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by Leigh MacMillan | Posted on Thursday, Feb. 28, 2013 — 9:16 AM
Scott Hultgren, Ph.D., an expert on the interactions between bacteria and human hosts, will deliver the next Flexner Discovery Lecture on Thursday, March 7.
His talk, “Molecular Blueprint of Uropathogenic E. coli Pathogenesis and Targeted Therapies,” will begin at 4 p.m. in 208 Light Hall.
Hultgren is the Helen L. Stoever Professor of Molecular Microbiology at Washington University in St. Louis, where he also serves as the inaugural director of the Center for Women’s Infectious Disease Research.
The Hultgren laboratory focuses on understanding urinary tract infections (UTIs), with the goal of developing improved treatments. The group discovered how uropathogenic E. coli — the bacterial pathogen that causes most UTIs — uses adhesive fibers called “pili” to invade bladder cells and establish biofilm-like bacterial communities. The biofilm protects the bacteria from host defenses and antibiotics, and sets up reservoirs of bacteria that can seed recurrent infections.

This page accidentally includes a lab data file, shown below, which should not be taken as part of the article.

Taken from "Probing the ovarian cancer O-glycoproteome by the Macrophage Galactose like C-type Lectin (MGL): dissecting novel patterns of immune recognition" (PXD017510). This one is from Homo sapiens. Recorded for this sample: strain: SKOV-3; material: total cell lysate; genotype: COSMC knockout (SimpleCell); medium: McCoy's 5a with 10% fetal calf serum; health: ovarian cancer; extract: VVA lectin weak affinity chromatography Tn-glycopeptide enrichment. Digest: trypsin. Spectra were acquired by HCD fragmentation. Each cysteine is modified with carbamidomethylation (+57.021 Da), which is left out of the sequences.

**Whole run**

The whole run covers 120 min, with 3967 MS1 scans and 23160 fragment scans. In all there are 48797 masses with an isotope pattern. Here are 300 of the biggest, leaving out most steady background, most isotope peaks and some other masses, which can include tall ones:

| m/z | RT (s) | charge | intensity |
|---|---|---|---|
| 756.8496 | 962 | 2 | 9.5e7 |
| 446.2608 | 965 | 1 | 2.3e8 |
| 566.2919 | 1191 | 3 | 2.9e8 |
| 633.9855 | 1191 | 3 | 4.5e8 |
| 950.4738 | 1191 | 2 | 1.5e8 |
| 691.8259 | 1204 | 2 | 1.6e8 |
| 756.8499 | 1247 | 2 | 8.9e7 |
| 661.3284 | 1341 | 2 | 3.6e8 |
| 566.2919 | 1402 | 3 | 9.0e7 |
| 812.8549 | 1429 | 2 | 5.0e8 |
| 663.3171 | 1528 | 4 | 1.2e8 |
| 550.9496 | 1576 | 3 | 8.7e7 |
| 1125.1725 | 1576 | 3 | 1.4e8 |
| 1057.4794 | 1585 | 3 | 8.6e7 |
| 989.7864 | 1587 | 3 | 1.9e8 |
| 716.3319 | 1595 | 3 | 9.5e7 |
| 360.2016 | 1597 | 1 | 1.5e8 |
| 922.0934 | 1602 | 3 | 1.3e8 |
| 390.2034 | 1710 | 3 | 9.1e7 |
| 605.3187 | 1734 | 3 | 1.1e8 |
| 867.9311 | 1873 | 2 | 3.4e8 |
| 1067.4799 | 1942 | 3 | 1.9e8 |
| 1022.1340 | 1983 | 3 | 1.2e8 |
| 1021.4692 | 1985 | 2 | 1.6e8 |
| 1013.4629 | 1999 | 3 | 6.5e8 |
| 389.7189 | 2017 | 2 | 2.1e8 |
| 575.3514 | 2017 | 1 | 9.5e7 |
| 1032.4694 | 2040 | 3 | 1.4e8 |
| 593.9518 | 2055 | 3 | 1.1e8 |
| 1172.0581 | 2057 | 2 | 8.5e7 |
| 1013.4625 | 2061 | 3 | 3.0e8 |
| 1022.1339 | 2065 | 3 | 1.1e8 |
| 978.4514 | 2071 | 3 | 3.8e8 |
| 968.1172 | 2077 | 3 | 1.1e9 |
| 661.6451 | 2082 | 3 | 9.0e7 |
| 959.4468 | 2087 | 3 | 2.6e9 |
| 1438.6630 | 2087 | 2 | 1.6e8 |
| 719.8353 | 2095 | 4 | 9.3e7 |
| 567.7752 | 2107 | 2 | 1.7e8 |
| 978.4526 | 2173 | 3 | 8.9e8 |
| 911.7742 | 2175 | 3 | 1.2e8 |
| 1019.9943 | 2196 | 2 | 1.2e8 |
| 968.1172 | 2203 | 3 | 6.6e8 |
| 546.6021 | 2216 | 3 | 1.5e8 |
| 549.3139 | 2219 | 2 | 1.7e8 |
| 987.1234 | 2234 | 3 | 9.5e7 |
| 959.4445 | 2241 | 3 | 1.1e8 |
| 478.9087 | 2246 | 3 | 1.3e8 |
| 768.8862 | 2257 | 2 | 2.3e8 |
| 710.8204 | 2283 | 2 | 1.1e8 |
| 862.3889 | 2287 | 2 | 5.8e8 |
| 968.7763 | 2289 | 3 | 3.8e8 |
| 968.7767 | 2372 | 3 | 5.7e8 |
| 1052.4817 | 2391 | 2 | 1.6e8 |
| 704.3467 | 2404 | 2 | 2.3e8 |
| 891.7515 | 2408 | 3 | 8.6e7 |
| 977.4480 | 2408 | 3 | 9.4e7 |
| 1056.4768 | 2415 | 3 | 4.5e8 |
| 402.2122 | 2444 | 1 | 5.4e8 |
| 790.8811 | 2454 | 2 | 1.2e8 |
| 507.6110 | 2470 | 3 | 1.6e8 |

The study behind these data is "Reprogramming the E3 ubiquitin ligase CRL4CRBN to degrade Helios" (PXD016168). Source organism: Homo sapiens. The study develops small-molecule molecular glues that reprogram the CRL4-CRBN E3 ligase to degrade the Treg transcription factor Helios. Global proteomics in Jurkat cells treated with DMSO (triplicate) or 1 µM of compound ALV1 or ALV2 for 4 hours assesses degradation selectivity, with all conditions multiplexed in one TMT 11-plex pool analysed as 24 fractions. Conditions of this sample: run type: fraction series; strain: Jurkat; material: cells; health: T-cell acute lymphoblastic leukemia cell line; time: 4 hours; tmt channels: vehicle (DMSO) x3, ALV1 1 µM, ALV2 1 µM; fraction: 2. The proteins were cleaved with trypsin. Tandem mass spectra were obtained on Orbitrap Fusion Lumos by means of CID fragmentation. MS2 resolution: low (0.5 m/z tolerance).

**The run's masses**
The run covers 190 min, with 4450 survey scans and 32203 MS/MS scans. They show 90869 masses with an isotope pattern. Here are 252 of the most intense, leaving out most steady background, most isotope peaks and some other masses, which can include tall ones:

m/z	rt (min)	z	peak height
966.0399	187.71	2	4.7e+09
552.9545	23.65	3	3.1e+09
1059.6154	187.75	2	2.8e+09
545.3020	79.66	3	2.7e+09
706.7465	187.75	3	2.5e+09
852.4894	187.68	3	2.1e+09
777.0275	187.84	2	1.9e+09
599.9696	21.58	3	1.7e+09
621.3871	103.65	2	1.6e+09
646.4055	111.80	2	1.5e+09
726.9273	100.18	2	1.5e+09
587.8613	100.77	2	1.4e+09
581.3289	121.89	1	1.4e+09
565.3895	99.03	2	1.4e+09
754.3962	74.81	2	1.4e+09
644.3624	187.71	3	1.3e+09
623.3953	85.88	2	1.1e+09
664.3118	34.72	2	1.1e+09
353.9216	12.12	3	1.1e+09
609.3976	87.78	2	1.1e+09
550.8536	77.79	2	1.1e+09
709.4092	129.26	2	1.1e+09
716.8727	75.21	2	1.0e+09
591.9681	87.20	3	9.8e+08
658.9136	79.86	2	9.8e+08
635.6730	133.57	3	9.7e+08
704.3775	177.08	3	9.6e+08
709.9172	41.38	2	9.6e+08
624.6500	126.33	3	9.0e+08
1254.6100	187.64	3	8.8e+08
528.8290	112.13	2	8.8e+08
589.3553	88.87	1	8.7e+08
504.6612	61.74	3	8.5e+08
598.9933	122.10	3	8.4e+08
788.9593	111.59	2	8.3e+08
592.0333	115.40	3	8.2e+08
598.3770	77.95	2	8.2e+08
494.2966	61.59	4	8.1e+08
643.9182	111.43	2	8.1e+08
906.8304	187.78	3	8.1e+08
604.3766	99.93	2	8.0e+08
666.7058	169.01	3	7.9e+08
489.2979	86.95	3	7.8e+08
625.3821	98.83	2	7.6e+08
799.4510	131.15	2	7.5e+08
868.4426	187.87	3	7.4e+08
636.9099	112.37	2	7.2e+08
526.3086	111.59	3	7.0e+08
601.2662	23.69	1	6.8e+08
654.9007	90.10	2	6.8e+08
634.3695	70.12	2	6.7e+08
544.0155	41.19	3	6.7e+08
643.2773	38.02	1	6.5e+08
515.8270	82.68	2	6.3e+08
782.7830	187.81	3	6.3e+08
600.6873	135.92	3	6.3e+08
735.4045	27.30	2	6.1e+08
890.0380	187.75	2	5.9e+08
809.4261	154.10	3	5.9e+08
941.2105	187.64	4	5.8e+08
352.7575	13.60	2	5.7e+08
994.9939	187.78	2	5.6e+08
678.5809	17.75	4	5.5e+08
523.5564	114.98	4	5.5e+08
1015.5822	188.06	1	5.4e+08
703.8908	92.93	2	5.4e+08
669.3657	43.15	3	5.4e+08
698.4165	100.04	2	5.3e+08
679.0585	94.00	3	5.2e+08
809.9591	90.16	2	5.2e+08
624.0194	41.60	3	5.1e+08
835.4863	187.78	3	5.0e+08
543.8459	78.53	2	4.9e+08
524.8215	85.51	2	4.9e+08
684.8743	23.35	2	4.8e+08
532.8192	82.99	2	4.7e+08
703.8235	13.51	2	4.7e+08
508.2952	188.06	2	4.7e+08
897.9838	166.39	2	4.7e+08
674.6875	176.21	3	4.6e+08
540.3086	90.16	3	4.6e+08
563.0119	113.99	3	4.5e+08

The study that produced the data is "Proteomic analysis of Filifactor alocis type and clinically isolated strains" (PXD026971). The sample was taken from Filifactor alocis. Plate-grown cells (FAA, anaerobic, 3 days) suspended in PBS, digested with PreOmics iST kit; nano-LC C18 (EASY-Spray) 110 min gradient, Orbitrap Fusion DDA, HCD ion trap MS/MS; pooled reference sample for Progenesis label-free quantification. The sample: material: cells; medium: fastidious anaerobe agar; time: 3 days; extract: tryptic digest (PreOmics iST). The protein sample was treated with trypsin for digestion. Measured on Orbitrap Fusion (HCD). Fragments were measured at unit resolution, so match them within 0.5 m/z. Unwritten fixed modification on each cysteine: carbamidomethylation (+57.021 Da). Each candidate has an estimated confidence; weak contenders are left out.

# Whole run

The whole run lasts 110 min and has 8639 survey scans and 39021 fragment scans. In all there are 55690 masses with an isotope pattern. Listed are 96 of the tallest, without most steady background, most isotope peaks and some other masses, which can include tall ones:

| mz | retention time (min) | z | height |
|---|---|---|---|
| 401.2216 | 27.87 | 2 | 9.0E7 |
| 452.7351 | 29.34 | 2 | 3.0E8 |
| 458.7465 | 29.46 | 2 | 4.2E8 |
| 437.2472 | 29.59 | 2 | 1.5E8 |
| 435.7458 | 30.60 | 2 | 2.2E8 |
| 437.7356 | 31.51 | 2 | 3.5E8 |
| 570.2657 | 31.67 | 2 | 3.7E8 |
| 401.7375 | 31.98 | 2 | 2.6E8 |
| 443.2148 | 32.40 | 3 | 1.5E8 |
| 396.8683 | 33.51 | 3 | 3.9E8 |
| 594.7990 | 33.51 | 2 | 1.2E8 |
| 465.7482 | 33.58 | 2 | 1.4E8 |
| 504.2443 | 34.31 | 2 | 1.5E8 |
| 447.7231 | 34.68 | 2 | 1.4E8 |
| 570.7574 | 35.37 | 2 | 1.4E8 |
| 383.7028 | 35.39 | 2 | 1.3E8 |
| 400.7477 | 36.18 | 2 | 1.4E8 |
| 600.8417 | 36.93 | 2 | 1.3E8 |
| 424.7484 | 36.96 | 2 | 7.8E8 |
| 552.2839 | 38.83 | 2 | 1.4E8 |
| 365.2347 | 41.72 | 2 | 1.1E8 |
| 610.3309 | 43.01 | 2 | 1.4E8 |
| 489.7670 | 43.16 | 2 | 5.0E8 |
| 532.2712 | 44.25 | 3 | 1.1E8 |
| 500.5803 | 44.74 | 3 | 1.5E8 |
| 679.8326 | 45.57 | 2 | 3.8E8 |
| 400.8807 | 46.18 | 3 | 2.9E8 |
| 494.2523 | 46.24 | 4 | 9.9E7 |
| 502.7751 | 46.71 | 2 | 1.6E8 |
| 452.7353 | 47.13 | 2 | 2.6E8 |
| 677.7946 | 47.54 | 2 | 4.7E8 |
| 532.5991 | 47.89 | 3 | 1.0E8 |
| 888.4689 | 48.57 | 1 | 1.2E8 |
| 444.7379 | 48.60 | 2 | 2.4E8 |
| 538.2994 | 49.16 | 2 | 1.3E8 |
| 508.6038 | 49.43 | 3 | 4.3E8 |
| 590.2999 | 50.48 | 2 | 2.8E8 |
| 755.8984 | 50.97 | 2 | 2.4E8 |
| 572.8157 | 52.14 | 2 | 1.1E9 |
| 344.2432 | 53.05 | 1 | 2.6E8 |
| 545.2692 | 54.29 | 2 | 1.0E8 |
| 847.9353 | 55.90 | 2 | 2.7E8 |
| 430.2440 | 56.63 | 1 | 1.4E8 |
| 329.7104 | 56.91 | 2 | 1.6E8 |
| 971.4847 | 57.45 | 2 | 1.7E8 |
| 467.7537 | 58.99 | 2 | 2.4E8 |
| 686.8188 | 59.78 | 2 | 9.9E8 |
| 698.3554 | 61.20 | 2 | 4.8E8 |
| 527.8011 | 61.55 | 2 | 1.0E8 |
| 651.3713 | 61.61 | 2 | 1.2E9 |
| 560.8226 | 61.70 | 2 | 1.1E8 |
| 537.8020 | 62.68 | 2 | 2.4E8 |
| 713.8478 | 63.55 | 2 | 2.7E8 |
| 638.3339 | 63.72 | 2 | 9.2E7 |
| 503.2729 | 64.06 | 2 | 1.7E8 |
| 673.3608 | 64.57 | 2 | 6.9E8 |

The team’s work is inspiring novel technologies, vaccine strategies and anti-microbial therapeutics to diagnose, prevent and treat UTIs.
Hultgren earned his Ph.D. at Northwestern University and completed postdoctoral training at Umeå University in Sweden. He was elected to the National Academy of Sciences in 2011 and is also a Fellow of the American Association for the Advancement of Science. His honors include a Distinguished Investigator Award from Washington University and the 1998 Eli Lilly Award — the most prestigious prize in microbiology for investigators younger than 40.
The Vanderbilt Institute of Chemical Biology is sponsoring Hultgren’s lecture. For a complete schedule of the Flexner Discovery Lecture series and archived video of previous lectures, go to http://www.mc.vanderbilt.edu/discoveryseries.
Leigh MacMillan, (615) 322-4747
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